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Barely had I said that, than tears started to well again. ‘Oh! C’mon, don’t be a melodrama queen,’ I said, finally losing my patience. ‘Do you want to tell me now or… what, is it tomorrow already?’ It was a quarter past eleven and my eyes were getting heavier by the minute. She sniffed and threw me a hurt look, then dabbed at her eyes with some scented tissue, smoothed out her pink floral nightdress, and finally began: ‘My train reached Calcutta late. At first I thought I would have to wait until evening, since I had missed my connecting train. But then Guwahati Express was leaving in the afternoon. So I hopped in.’ ‘When did you get hurt? Just tell me that.’ I knelt before her and began to pat at the dried blotches of blood on her elbow and her knees with a cotton ball. ‘I’ll tell you everything,’ she said. There usually was no point in hurrying her since she was fond of telling stories, with the tiniest details and that too in a perfect sequential order. That meant I had no choice but to listen to her past midnight. She continued, ‘The first-class compartment was surprisingly quiet. I was alone in my coupé and couldn’t see anyone around. There were no usual noises, just the sound of the train. It was really scary. I prayed someone would come… and…’ She began to shake. The tears that she had held back until this moment came coursing down her cheeks. All this, even before I had applied the fiery Dettol. ‘What…?’ I tossed the cotton aside and held her. ‘What happened?’ Her head hung low and her body trembled. ‘Did someone come?’ I prodded.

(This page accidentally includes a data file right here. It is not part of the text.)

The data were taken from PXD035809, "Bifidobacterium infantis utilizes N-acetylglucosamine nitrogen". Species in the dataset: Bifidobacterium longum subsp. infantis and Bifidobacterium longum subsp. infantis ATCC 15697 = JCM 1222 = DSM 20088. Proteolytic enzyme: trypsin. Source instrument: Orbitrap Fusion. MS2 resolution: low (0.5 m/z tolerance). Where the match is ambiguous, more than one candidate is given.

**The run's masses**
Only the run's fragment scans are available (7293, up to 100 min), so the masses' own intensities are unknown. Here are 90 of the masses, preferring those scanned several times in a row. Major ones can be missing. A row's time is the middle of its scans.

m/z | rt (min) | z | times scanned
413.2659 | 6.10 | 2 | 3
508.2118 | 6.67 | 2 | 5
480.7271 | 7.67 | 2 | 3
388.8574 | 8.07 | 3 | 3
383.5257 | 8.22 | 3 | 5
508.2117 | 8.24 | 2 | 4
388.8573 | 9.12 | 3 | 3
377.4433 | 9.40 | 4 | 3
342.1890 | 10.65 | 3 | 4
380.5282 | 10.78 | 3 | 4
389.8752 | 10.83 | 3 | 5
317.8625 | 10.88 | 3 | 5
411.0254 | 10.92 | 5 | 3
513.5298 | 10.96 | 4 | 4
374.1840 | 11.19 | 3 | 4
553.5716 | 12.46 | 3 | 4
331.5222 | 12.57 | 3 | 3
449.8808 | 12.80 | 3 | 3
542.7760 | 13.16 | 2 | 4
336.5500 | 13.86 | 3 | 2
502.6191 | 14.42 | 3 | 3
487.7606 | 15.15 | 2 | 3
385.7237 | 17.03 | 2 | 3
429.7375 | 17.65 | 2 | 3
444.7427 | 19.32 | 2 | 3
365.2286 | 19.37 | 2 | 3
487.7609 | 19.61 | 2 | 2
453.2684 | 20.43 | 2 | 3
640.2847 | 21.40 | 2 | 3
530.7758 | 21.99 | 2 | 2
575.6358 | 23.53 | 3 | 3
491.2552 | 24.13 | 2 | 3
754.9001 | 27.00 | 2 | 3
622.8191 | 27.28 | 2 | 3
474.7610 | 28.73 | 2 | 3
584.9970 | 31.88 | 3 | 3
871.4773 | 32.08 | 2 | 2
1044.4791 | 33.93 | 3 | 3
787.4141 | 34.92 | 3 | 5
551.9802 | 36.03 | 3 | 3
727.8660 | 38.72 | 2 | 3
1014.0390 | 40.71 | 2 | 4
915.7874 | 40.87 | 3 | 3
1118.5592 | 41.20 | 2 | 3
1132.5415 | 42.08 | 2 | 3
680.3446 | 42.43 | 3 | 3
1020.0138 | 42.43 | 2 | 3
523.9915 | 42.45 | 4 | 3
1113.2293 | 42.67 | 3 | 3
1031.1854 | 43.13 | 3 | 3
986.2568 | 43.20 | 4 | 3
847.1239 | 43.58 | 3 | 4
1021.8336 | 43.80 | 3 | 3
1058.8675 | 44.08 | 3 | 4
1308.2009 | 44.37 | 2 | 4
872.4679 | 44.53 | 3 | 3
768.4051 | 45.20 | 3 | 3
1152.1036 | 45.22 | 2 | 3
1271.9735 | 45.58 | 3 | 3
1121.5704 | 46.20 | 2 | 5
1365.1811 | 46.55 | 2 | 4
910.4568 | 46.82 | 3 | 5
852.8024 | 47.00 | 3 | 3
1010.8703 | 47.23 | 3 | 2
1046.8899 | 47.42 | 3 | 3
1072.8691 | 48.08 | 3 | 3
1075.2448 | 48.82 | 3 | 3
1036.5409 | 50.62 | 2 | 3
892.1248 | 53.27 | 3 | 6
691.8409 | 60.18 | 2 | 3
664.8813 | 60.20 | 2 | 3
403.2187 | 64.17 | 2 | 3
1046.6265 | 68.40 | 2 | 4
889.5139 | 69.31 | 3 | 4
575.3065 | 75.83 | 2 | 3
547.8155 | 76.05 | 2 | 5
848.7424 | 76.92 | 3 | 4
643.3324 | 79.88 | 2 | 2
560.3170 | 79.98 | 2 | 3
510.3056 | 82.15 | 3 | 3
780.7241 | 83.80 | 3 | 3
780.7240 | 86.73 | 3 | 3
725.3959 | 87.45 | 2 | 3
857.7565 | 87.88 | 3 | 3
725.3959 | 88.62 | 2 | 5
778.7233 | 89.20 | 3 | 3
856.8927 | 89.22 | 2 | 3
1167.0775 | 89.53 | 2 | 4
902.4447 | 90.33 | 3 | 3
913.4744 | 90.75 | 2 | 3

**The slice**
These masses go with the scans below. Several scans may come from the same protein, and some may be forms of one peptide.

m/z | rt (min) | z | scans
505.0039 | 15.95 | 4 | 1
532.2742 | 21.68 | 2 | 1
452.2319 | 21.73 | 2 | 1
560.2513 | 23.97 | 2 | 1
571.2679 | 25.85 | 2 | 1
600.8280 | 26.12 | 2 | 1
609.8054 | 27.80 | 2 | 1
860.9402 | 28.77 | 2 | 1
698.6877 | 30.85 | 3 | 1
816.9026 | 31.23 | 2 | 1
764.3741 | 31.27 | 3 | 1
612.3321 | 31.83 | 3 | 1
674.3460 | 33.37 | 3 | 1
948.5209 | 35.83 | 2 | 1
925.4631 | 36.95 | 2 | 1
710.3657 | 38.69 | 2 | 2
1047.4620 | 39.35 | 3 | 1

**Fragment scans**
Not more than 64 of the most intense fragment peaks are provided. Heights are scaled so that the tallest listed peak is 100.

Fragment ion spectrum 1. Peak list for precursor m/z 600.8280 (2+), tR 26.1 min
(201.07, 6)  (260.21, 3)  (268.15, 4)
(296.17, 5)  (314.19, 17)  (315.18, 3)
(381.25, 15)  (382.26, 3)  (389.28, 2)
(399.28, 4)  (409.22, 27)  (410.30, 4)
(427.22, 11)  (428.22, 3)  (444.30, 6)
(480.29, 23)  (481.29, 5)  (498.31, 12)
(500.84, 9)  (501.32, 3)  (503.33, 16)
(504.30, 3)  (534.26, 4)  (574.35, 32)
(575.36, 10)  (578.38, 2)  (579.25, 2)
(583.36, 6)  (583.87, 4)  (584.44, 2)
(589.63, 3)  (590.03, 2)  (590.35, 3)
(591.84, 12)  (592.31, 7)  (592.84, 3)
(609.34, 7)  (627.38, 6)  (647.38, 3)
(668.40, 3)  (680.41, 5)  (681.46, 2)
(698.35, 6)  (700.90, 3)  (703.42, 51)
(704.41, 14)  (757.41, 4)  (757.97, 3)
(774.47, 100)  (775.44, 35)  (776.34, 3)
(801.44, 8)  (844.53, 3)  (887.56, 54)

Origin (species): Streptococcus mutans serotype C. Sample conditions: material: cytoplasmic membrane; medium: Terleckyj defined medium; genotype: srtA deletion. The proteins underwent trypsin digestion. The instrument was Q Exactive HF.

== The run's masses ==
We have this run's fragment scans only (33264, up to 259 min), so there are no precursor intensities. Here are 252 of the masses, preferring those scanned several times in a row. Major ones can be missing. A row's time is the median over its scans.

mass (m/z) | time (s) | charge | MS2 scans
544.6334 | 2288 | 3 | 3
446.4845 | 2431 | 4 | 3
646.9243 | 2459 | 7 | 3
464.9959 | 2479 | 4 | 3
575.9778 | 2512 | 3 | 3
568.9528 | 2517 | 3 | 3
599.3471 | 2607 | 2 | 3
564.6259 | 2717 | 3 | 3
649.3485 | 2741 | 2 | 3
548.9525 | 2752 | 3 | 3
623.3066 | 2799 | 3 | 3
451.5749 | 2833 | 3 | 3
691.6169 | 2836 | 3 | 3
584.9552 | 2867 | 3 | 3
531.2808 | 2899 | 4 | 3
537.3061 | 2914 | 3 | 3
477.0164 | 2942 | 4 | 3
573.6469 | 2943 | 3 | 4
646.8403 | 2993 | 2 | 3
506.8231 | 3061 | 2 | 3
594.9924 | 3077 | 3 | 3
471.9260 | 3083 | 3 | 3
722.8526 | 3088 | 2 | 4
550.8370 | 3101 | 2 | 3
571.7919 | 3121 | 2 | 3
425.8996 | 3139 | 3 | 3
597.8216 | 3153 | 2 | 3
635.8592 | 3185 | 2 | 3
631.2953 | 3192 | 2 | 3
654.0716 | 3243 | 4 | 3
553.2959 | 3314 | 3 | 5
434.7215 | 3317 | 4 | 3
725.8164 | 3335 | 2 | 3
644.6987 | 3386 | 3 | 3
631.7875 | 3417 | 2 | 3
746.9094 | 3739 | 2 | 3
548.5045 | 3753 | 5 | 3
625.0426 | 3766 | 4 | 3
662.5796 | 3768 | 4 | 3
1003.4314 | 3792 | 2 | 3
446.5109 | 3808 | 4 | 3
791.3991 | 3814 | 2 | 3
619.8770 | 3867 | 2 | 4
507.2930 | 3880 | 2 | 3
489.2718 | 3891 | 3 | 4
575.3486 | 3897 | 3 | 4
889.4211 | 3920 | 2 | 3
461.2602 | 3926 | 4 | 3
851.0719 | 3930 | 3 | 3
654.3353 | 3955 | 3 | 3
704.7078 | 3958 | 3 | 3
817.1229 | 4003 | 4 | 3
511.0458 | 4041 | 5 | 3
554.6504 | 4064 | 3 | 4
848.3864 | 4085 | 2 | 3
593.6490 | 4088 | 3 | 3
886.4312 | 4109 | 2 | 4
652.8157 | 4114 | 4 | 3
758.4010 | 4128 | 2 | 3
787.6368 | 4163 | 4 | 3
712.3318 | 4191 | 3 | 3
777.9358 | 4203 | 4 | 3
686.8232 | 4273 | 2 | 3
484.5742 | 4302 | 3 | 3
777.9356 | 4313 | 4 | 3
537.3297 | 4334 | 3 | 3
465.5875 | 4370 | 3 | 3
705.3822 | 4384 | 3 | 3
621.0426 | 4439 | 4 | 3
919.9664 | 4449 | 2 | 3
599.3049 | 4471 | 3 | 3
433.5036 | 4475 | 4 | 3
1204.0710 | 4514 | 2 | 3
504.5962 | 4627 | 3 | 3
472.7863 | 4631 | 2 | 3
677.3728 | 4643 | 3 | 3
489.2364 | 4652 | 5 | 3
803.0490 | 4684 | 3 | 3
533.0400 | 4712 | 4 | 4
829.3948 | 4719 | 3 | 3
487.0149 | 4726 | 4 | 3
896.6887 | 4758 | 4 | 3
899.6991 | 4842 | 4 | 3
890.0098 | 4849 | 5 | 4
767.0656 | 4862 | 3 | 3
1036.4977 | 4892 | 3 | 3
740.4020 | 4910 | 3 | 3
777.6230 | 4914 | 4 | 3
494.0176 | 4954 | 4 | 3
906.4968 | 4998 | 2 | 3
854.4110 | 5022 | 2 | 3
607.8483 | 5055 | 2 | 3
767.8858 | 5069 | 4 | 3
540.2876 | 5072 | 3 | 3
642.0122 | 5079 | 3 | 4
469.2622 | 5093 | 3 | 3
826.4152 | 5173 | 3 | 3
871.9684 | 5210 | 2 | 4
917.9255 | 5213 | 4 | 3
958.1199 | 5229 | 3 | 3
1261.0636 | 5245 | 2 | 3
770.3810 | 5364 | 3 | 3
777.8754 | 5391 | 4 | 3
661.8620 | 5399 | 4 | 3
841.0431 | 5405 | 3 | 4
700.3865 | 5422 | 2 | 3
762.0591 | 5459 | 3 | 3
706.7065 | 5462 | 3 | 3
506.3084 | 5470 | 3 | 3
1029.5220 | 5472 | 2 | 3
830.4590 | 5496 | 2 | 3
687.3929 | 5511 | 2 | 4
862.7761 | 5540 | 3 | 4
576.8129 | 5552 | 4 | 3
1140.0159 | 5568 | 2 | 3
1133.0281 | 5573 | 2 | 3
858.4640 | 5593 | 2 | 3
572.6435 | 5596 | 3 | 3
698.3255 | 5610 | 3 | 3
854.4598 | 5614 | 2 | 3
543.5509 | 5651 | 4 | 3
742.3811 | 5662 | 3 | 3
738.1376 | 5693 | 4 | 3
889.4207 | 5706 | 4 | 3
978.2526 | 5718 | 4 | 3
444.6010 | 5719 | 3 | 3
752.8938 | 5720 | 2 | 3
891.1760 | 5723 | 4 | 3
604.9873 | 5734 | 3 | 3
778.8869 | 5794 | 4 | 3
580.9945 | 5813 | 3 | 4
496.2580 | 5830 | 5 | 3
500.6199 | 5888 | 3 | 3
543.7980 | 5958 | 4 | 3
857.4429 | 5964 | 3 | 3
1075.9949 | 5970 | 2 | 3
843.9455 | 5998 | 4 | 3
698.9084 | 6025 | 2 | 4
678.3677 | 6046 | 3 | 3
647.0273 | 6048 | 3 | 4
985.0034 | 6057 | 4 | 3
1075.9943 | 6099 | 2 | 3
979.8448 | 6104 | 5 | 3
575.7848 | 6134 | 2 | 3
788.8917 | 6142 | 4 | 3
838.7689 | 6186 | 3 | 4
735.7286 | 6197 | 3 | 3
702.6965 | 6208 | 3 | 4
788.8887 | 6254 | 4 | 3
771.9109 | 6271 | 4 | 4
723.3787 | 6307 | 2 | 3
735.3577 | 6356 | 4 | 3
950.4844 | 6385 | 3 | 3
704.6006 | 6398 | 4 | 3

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4 / Sajita Nair